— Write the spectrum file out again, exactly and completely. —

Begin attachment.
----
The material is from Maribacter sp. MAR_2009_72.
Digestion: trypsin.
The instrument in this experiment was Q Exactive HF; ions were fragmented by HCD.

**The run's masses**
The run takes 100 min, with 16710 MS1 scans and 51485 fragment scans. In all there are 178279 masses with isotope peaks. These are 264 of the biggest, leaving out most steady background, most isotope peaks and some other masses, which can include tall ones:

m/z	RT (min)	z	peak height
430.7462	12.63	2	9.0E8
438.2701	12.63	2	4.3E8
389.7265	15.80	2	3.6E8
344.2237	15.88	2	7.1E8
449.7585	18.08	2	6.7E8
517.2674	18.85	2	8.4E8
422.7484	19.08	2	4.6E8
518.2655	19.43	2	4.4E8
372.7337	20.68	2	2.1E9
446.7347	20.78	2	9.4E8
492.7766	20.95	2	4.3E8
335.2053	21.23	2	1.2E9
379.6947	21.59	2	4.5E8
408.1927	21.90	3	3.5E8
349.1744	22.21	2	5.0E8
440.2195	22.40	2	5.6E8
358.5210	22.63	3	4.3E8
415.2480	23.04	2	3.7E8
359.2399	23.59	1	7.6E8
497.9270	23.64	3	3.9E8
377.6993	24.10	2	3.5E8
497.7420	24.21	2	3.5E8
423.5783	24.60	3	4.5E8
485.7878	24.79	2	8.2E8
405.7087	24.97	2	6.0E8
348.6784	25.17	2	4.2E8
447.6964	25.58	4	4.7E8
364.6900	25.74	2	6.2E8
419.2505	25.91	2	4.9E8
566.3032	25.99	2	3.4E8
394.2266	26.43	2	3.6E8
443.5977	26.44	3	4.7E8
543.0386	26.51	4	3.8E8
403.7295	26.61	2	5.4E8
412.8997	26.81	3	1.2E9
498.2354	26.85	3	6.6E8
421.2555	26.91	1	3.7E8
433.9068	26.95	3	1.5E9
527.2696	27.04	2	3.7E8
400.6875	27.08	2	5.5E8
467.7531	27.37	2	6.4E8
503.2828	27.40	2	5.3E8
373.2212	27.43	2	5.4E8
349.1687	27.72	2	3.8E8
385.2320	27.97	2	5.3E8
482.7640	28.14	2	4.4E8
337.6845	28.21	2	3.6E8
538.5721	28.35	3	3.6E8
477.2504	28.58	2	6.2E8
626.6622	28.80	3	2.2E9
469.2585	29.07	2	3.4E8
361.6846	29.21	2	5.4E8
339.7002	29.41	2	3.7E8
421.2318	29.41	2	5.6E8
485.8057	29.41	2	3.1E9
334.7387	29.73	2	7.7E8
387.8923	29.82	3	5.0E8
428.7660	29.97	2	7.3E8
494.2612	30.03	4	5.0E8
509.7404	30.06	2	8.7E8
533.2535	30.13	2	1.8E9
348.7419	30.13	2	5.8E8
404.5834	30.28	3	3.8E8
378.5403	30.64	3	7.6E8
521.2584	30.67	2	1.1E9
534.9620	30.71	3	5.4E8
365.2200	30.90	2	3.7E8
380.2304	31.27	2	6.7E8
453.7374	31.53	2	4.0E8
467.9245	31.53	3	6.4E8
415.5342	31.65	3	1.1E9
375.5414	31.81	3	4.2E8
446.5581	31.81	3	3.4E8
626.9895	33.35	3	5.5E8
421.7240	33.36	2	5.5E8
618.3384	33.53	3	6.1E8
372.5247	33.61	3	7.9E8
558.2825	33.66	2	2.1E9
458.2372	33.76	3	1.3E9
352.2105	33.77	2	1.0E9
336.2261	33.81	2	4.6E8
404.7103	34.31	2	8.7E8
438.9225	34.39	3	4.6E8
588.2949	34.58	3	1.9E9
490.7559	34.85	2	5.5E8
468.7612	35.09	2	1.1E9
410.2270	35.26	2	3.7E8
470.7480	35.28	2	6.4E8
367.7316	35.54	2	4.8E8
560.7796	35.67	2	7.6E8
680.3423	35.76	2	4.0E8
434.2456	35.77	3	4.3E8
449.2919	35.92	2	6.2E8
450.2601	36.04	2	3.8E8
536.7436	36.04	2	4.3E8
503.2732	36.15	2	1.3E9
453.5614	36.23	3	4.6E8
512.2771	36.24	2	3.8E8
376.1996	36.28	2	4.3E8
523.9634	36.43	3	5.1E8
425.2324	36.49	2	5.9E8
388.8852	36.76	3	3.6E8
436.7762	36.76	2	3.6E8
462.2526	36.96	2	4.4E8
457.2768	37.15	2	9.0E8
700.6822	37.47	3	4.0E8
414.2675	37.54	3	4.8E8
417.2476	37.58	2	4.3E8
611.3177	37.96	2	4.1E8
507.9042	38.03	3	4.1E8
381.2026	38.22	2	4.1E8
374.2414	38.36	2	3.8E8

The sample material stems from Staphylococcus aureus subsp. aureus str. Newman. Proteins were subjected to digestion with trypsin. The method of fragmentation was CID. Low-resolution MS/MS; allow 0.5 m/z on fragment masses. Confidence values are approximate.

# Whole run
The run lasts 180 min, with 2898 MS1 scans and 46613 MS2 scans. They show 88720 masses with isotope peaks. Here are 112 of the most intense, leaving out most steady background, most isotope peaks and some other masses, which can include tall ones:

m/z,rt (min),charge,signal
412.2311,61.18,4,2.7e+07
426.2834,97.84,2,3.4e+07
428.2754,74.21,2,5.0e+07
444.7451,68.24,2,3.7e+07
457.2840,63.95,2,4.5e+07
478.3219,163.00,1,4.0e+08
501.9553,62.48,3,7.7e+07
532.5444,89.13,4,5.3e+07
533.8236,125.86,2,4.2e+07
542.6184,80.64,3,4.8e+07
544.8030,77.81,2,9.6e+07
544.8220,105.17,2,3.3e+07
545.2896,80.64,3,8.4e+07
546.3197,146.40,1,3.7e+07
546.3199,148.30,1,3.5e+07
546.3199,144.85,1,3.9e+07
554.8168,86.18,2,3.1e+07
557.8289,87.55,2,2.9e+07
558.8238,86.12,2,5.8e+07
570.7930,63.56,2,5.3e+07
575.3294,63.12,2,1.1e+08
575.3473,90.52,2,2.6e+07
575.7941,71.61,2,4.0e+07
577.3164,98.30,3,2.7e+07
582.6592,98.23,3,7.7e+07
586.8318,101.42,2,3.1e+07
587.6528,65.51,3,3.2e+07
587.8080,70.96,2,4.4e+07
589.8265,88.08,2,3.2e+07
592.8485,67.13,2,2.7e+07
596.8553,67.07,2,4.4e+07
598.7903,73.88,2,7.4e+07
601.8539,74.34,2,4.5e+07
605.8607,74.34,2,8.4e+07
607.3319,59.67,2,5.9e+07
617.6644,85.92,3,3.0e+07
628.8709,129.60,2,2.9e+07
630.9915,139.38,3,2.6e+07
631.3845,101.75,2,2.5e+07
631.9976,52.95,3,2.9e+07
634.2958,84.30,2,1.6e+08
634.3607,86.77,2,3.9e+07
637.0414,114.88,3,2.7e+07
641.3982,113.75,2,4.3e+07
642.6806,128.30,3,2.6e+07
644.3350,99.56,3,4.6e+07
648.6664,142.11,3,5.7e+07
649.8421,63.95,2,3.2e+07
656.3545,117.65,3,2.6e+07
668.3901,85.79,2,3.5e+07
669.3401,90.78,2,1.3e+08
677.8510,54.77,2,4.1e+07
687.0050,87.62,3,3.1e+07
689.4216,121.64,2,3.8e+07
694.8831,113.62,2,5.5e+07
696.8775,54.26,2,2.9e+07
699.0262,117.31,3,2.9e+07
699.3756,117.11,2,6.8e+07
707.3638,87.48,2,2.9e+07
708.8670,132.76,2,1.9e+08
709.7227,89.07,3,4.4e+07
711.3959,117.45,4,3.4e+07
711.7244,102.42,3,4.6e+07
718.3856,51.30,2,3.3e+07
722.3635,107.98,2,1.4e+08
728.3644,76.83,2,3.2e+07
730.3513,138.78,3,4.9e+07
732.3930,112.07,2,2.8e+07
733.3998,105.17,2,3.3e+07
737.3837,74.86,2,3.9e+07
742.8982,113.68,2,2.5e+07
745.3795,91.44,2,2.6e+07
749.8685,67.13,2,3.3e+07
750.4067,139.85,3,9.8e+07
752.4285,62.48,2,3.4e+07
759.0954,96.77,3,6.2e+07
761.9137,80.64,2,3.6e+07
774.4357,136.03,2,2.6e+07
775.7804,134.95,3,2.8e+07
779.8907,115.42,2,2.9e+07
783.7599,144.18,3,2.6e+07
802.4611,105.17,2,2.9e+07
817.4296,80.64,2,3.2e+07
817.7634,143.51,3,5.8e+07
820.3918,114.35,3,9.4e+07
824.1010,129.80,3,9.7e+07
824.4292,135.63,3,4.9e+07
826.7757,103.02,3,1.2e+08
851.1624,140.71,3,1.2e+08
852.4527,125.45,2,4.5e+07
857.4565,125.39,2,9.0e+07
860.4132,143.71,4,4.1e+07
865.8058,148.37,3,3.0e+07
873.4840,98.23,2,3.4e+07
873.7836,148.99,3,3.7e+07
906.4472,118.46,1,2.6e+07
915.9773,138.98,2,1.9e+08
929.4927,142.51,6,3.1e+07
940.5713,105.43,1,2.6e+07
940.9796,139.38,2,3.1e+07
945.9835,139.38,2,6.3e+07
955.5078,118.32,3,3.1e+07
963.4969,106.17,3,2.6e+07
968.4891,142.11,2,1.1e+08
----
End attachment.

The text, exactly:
The material is from Maribacter sp. MAR_2009_72.
Digestion: trypsin.
The instrument in this experiment was Q Exactive HF; ions were fragmented by HCD.

**The run's masses**
The run takes 100 min, with 16710 MS1 scans and 51485 fragment scans. In all there are 178279 masses with isotope peaks. These are 264 of the biggest, leaving out most steady background, most isotope peaks and some other masses, which can include tall ones:

m/z	RT (min)	z	peak height
430.7462	12.63	2	9.0E8
438.2701	12.63	2	4.3E8
389.7265	15.80	2	3.6E8
344.2237	15.88	2	7.1E8
449.7585	18.08	2	6.7E8
517.2674	18.85	2	8.4E8
422.7484	19.08	2	4.6E8
518.2655	19.43	2	4.4E8
372.7337	20.68	2	2.1E9
446.7347	20.78	2	9.4E8
492.7766	20.95	2	4.3E8
335.2053	21.23	2	1.2E9
379.6947	21.59	2	4.5E8
408.1927	21.90	3	3.5E8
349.1744	22.21	2	5.0E8
440.2195	22.40	2	5.6E8
358.5210	22.63	3	4.3E8
415.2480	23.04	2	3.7E8
359.2399	23.59	1	7.6E8
497.9270	23.64	3	3.9E8
377.6993	24.10	2	3.5E8
497.7420	24.21	2	3.5E8
423.5783	24.60	3	4.5E8
485.7878	24.79	2	8.2E8
405.7087	24.97	2	6.0E8
348.6784	25.17	2	4.2E8
447.6964	25.58	4	4.7E8
364.6900	25.74	2	6.2E8
419.2505	25.91	2	4.9E8
566.3032	25.99	2	3.4E8
394.2266	26.43	2	3.6E8
443.5977	26.44	3	4.7E8
543.0386	26.51	4	3.8E8
403.7295	26.61	2	5.4E8
412.8997	26.81	3	1.2E9
498.2354	26.85	3	6.6E8
421.2555	26.91	1	3.7E8
433.9068	26.95	3	1.5E9
527.2696	27.04	2	3.7E8
400.6875	27.08	2	5.5E8
467.7531	27.37	2	6.4E8
503.2828	27.40	2	5.3E8
373.2212	27.43	2	5.4E8
349.1687	27.72	2	3.8E8
385.2320	27.97	2	5.3E8
482.7640	28.14	2	4.4E8
337.6845	28.21	2	3.6E8
538.5721	28.35	3	3.6E8
477.2504	28.58	2	6.2E8
626.6622	28.80	3	2.2E9
469.2585	29.07	2	3.4E8
361.6846	29.21	2	5.4E8
339.7002	29.41	2	3.7E8
421.2318	29.41	2	5.6E8
485.8057	29.41	2	3.1E9
334.7387	29.73	2	7.7E8
387.8923	29.82	3	5.0E8
428.7660	29.97	2	7.3E8
494.2612	30.03	4	5.0E8
509.7404	30.06	2	8.7E8
533.2535	30.13	2	1.8E9
348.7419	30.13	2	5.8E8
404.5834	30.28	3	3.8E8
378.5403	30.64	3	7.6E8
521.2584	30.67	2	1.1E9
534.9620	30.71	3	5.4E8
365.2200	30.90	2	3.7E8
380.2304	31.27	2	6.7E8
453.7374	31.53	2	4.0E8
467.9245	31.53	3	6.4E8
415.5342	31.65	3	1.1E9
375.5414	31.81	3	4.2E8
446.5581	31.81	3	3.4E8
626.9895	33.35	3	5.5E8
421.7240	33.36	2	5.5E8
618.3384	33.53	3	6.1E8
372.5247	33.61	3	7.9E8
558.2825	33.66	2	2.1E9
458.2372	33.76	3	1.3E9
352.2105	33.77	2	1.0E9
336.2261	33.81	2	4.6E8
404.7103	34.31	2	8.7E8
438.9225	34.39	3	4.6E8
588.2949	34.58	3	1.9E9
490.7559	34.85	2	5.5E8
468.7612	35.09	2	1.1E9
410.2270	35.26	2	3.7E8
470.7480	35.28	2	6.4E8
367.7316	35.54	2	4.8E8
560.7796	35.67	2	7.6E8
680.3423	35.76	2	4.0E8
434.2456	35.77	3	4.3E8
449.2919	35.92	2	6.2E8
450.2601	36.04	2	3.8E8
536.7436	36.04	2	4.3E8
503.2732	36.15	2	1.3E9
453.5614	36.23	3	4.6E8
512.2771	36.24	2	3.8E8
376.1996	36.28	2	4.3E8
523.9634	36.43	3	5.1E8
425.2324	36.49	2	5.9E8
388.8852	36.76	3	3.6E8
436.7762	36.76	2	3.6E8
462.2526	36.96	2	4.4E8
457.2768	37.15	2	9.0E8
700.6822	37.47	3	4.0E8
414.2675	37.54	3	4.8E8
417.2476	37.58	2	4.3E8
611.3177	37.96	2	4.1E8
507.9042	38.03	3	4.1E8
381.2026	38.22	2	4.1E8
374.2414	38.36	2	3.8E8

The sample material stems from Staphylococcus aureus subsp. aureus str. Newman. Proteins were subjected to digestion with trypsin. The method of fragmentation was CID. Low-resolution MS/MS; allow 0.5 m/z on fragment masses. Confidence values are approximate.

# Whole run
The run lasts 180 min, with 2898 MS1 scans and 46613 MS2 scans. They show 88720 masses with isotope peaks. Here are 112 of the most intense, leaving out most steady background, most isotope peaks and some other masses, which can include tall ones:

m/z,rt (min),charge,signal
412.2311,61.18,4,2.7e+07
426.2834,97.84,2,3.4e+07
428.2754,74.21,2,5.0e+07
444.7451,68.24,2,3.7e+07
457.2840,63.95,2,4.5e+07
478.3219,163.00,1,4.0e+08
501.9553,62.48,3,7.7e+07
532.5444,89.13,4,5.3e+07
533.8236,125.86,2,4.2e+07
542.6184,80.64,3,4.8e+07
544.8030,77.81,2,9.6e+07
544.8220,105.17,2,3.3e+07
545.2896,80.64,3,8.4e+07
546.3197,146.40,1,3.7e+07
546.3199,148.30,1,3.5e+07
546.3199,144.85,1,3.9e+07
554.8168,86.18,2,3.1e+07
557.8289,87.55,2,2.9e+07
558.8238,86.12,2,5.8e+07
570.7930,63.56,2,5.3e+07
575.3294,63.12,2,1.1e+08
575.3473,90.52,2,2.6e+07
575.7941,71.61,2,4.0e+07
577.3164,98.30,3,2.7e+07
582.6592,98.23,3,7.7e+07
586.8318,101.42,2,3.1e+07
587.6528,65.51,3,3.2e+07
587.8080,70.96,2,4.4e+07
589.8265,88.08,2,3.2e+07
592.8485,67.13,2,2.7e+07
596.8553,67.07,2,4.4e+07
598.7903,73.88,2,7.4e+07
601.8539,74.34,2,4.5e+07
605.8607,74.34,2,8.4e+07
607.3319,59.67,2,5.9e+07
617.6644,85.92,3,3.0e+07
628.8709,129.60,2,2.9e+07
630.9915,139.38,3,2.6e+07
631.3845,101.75,2,2.5e+07
631.9976,52.95,3,2.9e+07
634.2958,84.30,2,1.6e+08
634.3607,86.77,2,3.9e+07
637.0414,114.88,3,2.7e+07
641.3982,113.75,2,4.3e+07
642.6806,128.30,3,2.6e+07
644.3350,99.56,3,4.6e+07
648.6664,142.11,3,5.7e+07
649.8421,63.95,2,3.2e+07
656.3545,117.65,3,2.6e+07
668.3901,85.79,2,3.5e+07
669.3401,90.78,2,1.3e+08
677.8510,54.77,2,4.1e+07
687.0050,87.62,3,3.1e+07
689.4216,121.64,2,3.8e+07
694.8831,113.62,2,5.5e+07
696.8775,54.26,2,2.9e+07
699.0262,117.31,3,2.9e+07
699.3756,117.11,2,6.8e+07
707.3638,87.48,2,2.9e+07
708.8670,132.76,2,1.9e+08
709.7227,89.07,3,4.4e+07
711.3959,117.45,4,3.4e+07
711.7244,102.42,3,4.6e+07
718.3856,51.30,2,3.3e+07
722.3635,107.98,2,1.4e+08
728.3644,76.83,2,3.2e+07
730.3513,138.78,3,4.9e+07
732.3930,112.07,2,2.8e+07
733.3998,105.17,2,3.3e+07
737.3837,74.86,2,3.9e+07
742.8982,113.68,2,2.5e+07
745.3795,91.44,2,2.6e+07
749.8685,67.13,2,3.3e+07
750.4067,139.85,3,9.8e+07
752.4285,62.48,2,3.4e+07
759.0954,96.77,3,6.2e+07
761.9137,80.64,2,3.6e+07
774.4357,136.03,2,2.6e+07
775.7804,134.95,3,2.8e+07
779.8907,115.42,2,2.9e+07
783.7599,144.18,3,2.6e+07
802.4611,105.17,2,2.9e+07
817.4296,80.64,2,3.2e+07
817.7634,143.51,3,5.8e+07
820.3918,114.35,3,9.4e+07
824.1010,129.80,3,9.7e+07
824.4292,135.63,3,4.9e+07
826.7757,103.02,3,1.2e+08
851.1624,140.71,3,1.2e+08
852.4527,125.45,2,4.5e+07
857.4565,125.39,2,9.0e+07
860.4132,143.71,4,4.1e+07
865.8058,148.37,3,3.0e+07
873.4840,98.23,2,3.4e+07
873.7836,148.99,3,3.7e+07
906.4472,118.46,1,2.6e+07
915.9773,138.98,2,1.9e+08
929.4927,142.51,6,3.1e+07
940.5713,105.43,1,2.6e+07
940.9796,139.38,2,3.1e+07
945.9835,139.38,2,6.3e+07
955.5078,118.32,3,3.1e+07
963.4969,106.17,3,2.6e+07
968.4891,142.11,2,1.1e+08